The news that Billy Vunipola is injured again has been greeted by much dismay and pity by England fans, but not by too much surprise. It’s the third arm break in 12 months for the Saracen, albeit the other arm to the two previous injuries.
Big Billy has started just three of the last 19 Test matches for England, and I’m beginning to place him in the same category as Manu Tuilagi – wondering what might have been had he remained fit, but accepting that we cannot build a team around him.
The options at Number 8 this Autumn are fairly thin on the ground for Eddie Jones, with Sam Simmonds out of action and Nathan Hughes facing a ban. Of those named in the England training squad, Zach Mercer looks to be in pole position to don the Number 8 jersey against South Africa next month, with Mark Wilson and Michael Rhodes also options at the back of the scrum.
I believe the collective experience in that trio amounts to 4 caps between them, all against Wilson’s name, which doesn’t necessarily inspire confidence less than a year out from the Rugby World Cup. Moreover, Wilson and Rhodes tend to be fielded more regularly on the flanks, and play the game so differently to Vunipola.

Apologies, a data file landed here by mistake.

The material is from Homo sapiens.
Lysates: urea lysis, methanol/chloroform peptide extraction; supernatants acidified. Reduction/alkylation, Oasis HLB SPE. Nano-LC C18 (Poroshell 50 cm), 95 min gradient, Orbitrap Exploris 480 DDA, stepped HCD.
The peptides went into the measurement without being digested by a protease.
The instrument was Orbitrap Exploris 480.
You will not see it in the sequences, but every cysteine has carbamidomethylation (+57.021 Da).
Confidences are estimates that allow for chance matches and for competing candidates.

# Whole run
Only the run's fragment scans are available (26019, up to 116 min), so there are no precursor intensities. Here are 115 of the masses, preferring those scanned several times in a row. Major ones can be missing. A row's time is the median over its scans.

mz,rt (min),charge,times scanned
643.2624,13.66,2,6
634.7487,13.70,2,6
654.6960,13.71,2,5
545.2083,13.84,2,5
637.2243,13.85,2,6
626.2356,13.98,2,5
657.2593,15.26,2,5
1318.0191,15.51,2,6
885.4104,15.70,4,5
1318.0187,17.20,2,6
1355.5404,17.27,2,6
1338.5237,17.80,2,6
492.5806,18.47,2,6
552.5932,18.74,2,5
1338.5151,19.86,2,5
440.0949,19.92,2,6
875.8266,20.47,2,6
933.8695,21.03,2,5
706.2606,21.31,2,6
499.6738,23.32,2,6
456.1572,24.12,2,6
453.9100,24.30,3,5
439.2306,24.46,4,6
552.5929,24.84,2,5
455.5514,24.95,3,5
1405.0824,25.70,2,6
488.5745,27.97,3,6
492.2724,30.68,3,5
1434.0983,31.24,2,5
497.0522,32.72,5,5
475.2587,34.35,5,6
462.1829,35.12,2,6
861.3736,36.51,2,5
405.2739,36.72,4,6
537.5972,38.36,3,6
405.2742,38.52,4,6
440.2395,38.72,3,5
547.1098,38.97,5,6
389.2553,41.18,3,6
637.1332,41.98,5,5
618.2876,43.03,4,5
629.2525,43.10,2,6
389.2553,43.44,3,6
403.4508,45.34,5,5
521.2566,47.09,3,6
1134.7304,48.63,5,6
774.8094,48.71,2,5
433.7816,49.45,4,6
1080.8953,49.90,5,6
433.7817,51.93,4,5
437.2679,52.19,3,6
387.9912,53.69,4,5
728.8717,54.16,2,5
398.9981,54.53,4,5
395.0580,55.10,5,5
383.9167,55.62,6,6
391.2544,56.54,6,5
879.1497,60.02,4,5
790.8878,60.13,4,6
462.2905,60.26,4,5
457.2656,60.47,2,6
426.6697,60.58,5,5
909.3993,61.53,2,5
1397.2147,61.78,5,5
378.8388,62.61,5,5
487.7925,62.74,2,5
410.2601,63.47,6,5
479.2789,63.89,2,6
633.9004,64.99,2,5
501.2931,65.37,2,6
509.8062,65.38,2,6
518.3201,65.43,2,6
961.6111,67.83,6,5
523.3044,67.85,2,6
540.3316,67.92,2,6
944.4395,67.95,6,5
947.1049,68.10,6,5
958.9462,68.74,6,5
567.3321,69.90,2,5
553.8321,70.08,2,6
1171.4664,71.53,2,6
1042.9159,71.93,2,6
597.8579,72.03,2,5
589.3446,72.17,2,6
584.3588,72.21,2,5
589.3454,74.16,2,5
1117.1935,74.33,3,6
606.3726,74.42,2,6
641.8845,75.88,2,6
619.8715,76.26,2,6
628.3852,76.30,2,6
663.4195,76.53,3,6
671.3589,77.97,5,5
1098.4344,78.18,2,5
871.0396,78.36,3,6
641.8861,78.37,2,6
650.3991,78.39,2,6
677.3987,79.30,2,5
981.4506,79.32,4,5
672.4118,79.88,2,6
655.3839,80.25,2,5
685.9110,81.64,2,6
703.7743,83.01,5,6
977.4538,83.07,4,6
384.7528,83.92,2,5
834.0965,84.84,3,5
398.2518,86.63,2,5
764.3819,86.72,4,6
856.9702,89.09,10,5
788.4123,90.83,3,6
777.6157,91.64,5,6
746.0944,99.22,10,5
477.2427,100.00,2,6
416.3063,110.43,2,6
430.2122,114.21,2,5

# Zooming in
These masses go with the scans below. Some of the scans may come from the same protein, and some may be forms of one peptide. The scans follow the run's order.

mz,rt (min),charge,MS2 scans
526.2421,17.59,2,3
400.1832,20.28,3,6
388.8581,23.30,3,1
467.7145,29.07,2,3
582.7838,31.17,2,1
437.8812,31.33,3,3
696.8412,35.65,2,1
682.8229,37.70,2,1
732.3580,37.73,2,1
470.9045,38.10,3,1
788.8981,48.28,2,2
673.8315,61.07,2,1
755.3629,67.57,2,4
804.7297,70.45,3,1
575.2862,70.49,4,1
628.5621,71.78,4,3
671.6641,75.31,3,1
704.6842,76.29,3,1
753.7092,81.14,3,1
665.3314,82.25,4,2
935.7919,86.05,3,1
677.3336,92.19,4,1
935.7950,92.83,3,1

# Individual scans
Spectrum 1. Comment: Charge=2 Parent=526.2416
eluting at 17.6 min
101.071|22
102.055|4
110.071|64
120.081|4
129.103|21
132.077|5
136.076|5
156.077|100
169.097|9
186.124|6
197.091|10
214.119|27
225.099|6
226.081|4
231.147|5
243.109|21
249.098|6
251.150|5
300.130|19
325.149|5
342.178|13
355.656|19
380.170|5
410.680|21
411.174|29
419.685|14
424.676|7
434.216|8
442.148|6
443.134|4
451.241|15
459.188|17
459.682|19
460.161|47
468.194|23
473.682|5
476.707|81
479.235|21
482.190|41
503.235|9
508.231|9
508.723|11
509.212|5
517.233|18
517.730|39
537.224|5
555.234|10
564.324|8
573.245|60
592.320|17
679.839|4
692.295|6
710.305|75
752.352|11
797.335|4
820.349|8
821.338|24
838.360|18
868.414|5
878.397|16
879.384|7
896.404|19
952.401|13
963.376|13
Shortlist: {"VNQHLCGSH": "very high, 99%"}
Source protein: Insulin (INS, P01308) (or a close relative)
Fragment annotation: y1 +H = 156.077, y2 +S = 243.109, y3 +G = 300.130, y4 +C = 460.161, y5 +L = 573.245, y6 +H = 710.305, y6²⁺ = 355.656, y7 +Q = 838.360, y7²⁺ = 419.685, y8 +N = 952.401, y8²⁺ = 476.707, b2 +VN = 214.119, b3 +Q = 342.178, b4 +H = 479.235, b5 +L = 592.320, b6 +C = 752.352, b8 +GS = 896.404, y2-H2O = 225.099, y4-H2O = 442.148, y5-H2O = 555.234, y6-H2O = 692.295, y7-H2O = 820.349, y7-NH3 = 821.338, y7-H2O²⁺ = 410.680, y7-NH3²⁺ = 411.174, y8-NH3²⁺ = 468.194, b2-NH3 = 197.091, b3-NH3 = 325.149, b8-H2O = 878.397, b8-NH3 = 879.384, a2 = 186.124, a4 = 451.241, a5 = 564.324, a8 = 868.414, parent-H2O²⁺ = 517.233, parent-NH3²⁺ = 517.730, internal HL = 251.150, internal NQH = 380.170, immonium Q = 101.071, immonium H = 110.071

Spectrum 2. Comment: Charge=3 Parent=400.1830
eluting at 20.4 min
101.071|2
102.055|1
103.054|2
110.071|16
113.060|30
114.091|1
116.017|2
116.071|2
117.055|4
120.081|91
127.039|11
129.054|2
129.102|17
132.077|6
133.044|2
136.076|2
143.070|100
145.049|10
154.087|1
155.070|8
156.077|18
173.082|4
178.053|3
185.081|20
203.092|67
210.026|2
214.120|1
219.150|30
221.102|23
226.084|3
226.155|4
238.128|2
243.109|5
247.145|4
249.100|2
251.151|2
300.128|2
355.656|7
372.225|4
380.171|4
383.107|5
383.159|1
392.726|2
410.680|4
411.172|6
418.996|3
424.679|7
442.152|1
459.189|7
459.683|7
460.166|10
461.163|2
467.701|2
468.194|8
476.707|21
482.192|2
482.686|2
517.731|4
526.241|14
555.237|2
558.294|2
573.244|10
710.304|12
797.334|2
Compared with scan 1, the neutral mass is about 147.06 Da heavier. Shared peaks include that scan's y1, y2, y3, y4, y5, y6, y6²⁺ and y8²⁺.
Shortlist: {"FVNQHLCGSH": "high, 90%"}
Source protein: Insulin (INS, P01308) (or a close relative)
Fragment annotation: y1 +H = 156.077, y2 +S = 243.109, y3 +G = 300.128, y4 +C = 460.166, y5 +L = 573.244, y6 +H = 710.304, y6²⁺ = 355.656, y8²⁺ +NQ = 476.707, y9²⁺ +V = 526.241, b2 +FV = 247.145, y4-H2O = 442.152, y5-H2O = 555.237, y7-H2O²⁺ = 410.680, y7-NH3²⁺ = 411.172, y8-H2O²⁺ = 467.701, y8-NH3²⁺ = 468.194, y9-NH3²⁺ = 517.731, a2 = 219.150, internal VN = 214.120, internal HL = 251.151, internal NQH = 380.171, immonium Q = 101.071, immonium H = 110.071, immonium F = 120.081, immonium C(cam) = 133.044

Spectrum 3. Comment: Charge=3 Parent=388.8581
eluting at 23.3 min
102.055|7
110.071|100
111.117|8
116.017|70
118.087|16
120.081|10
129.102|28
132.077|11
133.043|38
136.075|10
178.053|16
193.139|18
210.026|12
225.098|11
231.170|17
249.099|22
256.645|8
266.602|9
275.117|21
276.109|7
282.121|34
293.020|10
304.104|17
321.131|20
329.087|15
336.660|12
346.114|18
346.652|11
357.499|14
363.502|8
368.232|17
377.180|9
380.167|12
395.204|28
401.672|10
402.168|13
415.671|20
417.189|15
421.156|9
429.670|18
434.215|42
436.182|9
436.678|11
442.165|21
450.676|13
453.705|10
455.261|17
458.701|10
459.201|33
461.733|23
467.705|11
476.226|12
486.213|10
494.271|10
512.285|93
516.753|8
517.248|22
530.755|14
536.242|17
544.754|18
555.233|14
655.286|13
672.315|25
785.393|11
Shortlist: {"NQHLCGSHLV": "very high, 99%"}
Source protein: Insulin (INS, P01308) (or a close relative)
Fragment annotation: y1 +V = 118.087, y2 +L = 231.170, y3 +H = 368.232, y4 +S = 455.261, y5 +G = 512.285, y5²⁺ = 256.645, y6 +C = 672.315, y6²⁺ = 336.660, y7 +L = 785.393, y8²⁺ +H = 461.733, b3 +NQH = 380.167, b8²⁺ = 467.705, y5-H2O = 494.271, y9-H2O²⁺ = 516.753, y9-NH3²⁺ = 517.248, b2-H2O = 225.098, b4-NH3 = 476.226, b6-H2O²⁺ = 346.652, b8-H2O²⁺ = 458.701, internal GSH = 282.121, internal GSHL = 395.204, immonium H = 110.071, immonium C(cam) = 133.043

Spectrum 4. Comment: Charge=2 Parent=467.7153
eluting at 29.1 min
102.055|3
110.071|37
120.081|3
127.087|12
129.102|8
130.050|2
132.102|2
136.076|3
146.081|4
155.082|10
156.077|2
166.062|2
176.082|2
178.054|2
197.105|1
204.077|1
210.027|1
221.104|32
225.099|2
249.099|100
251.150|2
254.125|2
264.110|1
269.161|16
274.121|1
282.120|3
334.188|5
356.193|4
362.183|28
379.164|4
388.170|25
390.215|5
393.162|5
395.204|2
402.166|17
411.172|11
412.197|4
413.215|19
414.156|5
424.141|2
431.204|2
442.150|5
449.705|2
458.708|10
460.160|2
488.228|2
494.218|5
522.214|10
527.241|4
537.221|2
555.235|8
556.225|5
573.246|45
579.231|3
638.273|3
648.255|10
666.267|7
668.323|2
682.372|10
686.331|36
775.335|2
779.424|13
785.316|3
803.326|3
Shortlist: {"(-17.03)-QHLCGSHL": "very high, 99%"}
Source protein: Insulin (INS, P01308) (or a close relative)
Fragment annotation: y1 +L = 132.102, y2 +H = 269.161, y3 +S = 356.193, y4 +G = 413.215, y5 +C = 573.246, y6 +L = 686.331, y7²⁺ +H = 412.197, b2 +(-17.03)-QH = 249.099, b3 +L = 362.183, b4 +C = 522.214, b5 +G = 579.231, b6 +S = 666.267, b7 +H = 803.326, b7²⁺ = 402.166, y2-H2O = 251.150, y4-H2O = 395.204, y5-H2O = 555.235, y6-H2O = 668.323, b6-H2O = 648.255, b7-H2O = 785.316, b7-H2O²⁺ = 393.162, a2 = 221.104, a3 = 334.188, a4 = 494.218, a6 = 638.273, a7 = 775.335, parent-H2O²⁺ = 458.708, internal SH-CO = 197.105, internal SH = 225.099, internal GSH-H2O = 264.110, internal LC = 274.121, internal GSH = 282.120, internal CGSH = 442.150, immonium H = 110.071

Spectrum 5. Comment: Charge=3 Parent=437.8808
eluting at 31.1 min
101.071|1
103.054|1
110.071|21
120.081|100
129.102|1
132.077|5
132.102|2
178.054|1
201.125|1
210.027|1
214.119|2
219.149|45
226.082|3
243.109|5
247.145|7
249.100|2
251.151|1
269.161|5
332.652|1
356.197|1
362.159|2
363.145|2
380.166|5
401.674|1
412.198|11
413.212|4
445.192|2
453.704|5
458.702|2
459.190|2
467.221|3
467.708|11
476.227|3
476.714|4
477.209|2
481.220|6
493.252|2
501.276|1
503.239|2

I would be looking to recall Ben Morgan to the England camp, man of the match in Gloucester’s win over Castres at the weekend, and with 31 England caps, he brings valuable international experience. Morgan appears back to his best in terms of ball-carrying, something that has been sorely missed for England in Billy’s absence, and carrying isn’t necessarily a strong attribute of the other three contenders above.
I would also like to see Maro Itoje at 7. Tom Curry has played well, and I’m not against his selection, but I think Itoje has the potential to be a world class openside. According to the Opta statistics over the first 6 rounds of the Gallagher Premiership, Itoje has recorded 12 turnovers – 5 more than Hughes in 2nd place, and 7 more than breakdown guru George Smith for Bristol and the incumbent Curry for Sale. Instinct says that Bristol and Sale will have done more defending than Saracens too, which makes this statistic even more impressive.
Whilst I know turnovers aren’t everything for an openside, it has been a while since England have fielded a real fetcher, and history shows that fetchers are a mainstay of World Cup winning teams. Itoje can be England’s fetcher, and moving him to the back row doesn’t leave us short of options in the engine room.
At blindside, there seem to be plenty of options – so much so, that we’ll probably see three 6s lining up across Jones’ back row in a few weeks’ time. Brad Shields would be my pick of the workhorses, and would complement the games of Itoje and Morgan alongside him.
6. Shields, 7. Itoje, 8. Morgan. That feels well-balanced to me and able to offer everything you want from a back row unit.
How would you like to see England’s back row lining up?
Follow Hutch on Twitter: @Hutch_James